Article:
Your Journal Must Have Structure.
To be of any use, your Journal must have some kind of structure ... some means by which you can find important links weeks, months, perhaps years later. A disorganized Journal is as useful as a cluttered closet, or the legendary ‘junk drawer.’ “You know it’s there somewhere,” but you can never find it when you want it.
The structure can be simple or complex. Generally speaking, the simplest structure for you is the best. Again, structure itself must not interfere with the enjoyment you gain from the experience of writing in your Journal.One Journal writing expert instructed his students to set up their Journals with very specific sections, cross-referencing dates and events that related to each other. It was very structured and works for many people.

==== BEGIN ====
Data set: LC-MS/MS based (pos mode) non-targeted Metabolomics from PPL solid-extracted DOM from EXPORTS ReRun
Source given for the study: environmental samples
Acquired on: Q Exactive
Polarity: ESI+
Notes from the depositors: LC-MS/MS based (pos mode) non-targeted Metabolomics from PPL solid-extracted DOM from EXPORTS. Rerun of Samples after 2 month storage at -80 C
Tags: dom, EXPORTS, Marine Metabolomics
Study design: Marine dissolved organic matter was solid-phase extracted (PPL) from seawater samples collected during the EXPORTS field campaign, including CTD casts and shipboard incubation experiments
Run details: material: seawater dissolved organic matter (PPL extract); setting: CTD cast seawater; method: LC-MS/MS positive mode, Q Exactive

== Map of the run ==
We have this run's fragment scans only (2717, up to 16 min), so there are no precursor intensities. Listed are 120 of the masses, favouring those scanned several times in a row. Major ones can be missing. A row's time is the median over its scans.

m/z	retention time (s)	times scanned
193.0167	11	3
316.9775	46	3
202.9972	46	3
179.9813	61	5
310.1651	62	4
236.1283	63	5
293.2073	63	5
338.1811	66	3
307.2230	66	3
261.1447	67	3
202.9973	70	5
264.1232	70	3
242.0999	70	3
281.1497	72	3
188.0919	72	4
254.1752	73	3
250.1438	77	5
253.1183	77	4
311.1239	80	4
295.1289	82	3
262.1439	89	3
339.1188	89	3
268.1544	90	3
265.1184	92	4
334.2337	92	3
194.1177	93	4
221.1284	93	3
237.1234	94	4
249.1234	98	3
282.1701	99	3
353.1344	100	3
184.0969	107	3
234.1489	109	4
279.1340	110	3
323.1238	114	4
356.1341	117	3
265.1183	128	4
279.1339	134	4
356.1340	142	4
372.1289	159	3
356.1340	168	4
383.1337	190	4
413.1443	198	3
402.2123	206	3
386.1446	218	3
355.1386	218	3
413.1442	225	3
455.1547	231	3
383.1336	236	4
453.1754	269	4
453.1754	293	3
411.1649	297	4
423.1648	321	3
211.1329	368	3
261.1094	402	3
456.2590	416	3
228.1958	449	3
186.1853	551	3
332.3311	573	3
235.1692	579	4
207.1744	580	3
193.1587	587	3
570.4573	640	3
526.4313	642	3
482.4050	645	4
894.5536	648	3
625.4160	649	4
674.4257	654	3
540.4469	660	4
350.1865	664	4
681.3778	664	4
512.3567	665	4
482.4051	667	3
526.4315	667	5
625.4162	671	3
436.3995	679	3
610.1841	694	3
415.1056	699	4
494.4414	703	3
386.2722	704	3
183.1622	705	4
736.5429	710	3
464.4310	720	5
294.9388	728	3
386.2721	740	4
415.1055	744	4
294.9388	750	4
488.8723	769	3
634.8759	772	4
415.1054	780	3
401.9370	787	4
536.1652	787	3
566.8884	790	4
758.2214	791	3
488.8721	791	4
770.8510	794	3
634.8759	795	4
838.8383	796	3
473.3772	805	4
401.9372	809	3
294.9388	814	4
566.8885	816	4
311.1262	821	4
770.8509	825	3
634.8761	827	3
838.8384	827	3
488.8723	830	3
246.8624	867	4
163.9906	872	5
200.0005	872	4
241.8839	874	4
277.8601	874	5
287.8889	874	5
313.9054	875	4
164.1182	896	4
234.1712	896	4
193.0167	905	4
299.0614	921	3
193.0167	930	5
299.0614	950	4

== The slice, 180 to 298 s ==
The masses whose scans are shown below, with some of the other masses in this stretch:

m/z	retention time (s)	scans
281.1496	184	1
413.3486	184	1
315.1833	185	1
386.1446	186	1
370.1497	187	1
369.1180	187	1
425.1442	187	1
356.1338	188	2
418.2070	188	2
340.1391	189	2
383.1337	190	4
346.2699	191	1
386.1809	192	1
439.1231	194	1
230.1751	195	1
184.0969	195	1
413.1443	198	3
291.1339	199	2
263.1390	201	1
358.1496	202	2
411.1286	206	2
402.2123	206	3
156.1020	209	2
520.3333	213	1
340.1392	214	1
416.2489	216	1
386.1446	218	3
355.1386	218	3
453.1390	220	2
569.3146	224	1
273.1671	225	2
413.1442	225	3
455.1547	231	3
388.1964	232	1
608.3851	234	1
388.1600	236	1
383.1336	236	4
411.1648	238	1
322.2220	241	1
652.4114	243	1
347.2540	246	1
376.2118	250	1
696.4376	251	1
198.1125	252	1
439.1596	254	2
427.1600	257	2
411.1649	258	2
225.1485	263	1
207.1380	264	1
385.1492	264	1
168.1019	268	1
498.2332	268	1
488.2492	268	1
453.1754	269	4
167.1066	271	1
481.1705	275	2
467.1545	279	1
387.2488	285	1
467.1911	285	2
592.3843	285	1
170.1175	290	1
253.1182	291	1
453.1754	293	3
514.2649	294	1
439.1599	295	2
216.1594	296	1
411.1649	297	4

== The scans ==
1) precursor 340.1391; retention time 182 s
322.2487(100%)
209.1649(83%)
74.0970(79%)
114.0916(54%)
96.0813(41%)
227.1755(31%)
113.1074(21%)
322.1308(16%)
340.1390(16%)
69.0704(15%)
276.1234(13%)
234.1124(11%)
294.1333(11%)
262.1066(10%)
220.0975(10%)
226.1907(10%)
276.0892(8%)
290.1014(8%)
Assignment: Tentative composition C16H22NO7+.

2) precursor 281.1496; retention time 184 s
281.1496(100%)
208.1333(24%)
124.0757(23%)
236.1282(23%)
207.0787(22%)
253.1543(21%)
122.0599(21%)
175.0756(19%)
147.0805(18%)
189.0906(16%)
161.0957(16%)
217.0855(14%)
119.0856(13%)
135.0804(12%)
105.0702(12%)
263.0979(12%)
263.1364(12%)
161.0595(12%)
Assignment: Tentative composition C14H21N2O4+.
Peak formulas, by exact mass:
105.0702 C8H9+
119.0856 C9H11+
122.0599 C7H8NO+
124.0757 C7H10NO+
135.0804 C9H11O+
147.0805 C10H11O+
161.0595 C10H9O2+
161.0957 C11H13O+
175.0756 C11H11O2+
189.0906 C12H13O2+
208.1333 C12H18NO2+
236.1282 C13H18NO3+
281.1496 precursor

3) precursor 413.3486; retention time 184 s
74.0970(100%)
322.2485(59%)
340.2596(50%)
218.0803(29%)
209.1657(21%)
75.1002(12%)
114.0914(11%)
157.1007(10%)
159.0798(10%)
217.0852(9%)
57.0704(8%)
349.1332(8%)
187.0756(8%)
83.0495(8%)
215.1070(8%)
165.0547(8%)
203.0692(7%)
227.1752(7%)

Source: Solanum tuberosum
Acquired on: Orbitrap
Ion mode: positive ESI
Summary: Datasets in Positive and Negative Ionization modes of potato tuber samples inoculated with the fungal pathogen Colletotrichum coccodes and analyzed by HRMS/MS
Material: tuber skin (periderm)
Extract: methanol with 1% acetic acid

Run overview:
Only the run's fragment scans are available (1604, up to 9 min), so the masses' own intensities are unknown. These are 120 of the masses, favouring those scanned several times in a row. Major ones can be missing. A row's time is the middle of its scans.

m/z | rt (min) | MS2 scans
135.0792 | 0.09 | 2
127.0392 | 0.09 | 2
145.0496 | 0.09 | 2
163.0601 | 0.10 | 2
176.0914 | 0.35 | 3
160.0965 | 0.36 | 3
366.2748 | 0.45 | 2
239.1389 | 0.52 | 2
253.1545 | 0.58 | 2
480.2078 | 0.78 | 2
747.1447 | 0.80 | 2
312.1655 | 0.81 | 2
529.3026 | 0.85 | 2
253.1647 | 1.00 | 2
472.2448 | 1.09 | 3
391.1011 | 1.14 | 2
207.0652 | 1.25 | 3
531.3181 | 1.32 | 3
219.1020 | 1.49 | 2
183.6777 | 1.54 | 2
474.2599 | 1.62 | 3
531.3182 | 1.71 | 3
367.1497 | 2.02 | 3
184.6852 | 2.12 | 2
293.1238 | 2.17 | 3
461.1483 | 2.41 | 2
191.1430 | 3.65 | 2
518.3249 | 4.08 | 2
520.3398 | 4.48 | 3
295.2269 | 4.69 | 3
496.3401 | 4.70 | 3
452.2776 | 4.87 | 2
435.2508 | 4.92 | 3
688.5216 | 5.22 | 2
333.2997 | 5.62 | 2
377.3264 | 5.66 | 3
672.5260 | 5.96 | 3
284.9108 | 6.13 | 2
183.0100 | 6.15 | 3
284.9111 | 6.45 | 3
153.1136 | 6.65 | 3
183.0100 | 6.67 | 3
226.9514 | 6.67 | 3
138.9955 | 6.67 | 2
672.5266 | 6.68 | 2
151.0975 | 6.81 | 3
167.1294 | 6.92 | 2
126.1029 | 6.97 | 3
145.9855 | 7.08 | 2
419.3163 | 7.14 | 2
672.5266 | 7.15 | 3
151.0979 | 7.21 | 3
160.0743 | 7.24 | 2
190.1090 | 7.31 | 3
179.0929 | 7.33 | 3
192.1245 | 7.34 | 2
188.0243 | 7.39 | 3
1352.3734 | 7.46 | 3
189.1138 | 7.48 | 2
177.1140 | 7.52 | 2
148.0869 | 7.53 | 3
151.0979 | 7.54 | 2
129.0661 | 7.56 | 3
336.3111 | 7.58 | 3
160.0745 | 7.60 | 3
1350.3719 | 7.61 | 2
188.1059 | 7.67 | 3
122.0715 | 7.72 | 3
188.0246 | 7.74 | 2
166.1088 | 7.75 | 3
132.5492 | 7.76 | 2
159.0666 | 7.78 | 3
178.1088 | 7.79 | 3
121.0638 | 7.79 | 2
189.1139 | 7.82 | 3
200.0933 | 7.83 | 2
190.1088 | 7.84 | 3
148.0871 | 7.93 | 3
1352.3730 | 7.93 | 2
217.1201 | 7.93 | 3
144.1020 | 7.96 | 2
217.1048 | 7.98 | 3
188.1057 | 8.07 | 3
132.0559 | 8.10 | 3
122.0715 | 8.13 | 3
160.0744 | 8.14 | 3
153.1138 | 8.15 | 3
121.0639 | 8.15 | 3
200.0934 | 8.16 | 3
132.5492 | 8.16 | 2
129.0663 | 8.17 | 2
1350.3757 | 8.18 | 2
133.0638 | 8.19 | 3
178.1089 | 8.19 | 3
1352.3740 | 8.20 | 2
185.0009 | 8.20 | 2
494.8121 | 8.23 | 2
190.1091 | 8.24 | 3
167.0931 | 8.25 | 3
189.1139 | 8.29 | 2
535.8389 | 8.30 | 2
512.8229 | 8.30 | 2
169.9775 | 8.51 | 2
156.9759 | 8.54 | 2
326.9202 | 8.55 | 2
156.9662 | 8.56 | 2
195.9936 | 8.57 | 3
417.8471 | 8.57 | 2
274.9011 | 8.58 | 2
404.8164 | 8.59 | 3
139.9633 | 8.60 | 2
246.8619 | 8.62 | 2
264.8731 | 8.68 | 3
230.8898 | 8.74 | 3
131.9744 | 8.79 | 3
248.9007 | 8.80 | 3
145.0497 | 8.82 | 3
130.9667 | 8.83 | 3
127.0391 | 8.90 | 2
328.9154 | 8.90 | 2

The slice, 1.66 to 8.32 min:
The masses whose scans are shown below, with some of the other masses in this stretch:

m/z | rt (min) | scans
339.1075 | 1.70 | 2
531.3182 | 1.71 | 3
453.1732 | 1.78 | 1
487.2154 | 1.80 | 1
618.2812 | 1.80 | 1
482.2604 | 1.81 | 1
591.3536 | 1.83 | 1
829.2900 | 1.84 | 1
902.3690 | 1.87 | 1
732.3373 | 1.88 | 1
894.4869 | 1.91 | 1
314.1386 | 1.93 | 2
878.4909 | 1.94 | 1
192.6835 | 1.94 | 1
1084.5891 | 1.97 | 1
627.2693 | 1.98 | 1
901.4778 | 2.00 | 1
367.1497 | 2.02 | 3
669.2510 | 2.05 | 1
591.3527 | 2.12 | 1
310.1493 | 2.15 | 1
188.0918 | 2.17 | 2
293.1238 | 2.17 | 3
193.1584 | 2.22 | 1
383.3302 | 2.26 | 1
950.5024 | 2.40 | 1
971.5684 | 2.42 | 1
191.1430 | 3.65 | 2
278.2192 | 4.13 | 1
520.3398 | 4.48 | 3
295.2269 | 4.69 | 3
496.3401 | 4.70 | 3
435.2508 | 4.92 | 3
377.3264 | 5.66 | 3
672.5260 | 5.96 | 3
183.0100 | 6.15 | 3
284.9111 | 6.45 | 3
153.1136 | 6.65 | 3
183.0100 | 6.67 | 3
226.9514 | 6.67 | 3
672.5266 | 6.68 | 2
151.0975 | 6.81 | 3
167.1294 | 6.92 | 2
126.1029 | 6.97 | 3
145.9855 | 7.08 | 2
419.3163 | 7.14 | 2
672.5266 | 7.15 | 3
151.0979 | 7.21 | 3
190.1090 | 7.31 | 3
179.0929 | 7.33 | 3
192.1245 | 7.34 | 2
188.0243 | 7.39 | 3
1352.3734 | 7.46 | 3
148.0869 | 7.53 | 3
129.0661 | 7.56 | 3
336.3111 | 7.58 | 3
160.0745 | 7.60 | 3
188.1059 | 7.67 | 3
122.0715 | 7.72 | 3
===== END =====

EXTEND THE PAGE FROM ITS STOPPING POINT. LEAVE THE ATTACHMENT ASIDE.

Personally, I found it difficult to navigate through the Journal and gave it up.
At the very least, your Journal should indicate the range of dates covered; each new entry should have the date (month, day and year), day of the week and the time. If you are in a special place, you should note that as well, with a description of your surroundings, and perhaps a brief review of the events leading to your being at that place.
Take note of the time in various places during the session, particularly before breaks – in longer sessions – and certainly at the end. Doing so often gives a sense of the pace of the session. Some sessions are more difficult and take longer. Such information can be useful later.
Finally, experiment with coding the first page of some particularly important sessions, ones to which you are certain to want to review again later, or that are parts of recurrent themes. Such coding can help you more quickly find passages and sessions you want to review later.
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By Gerry Starnes All rights reserved.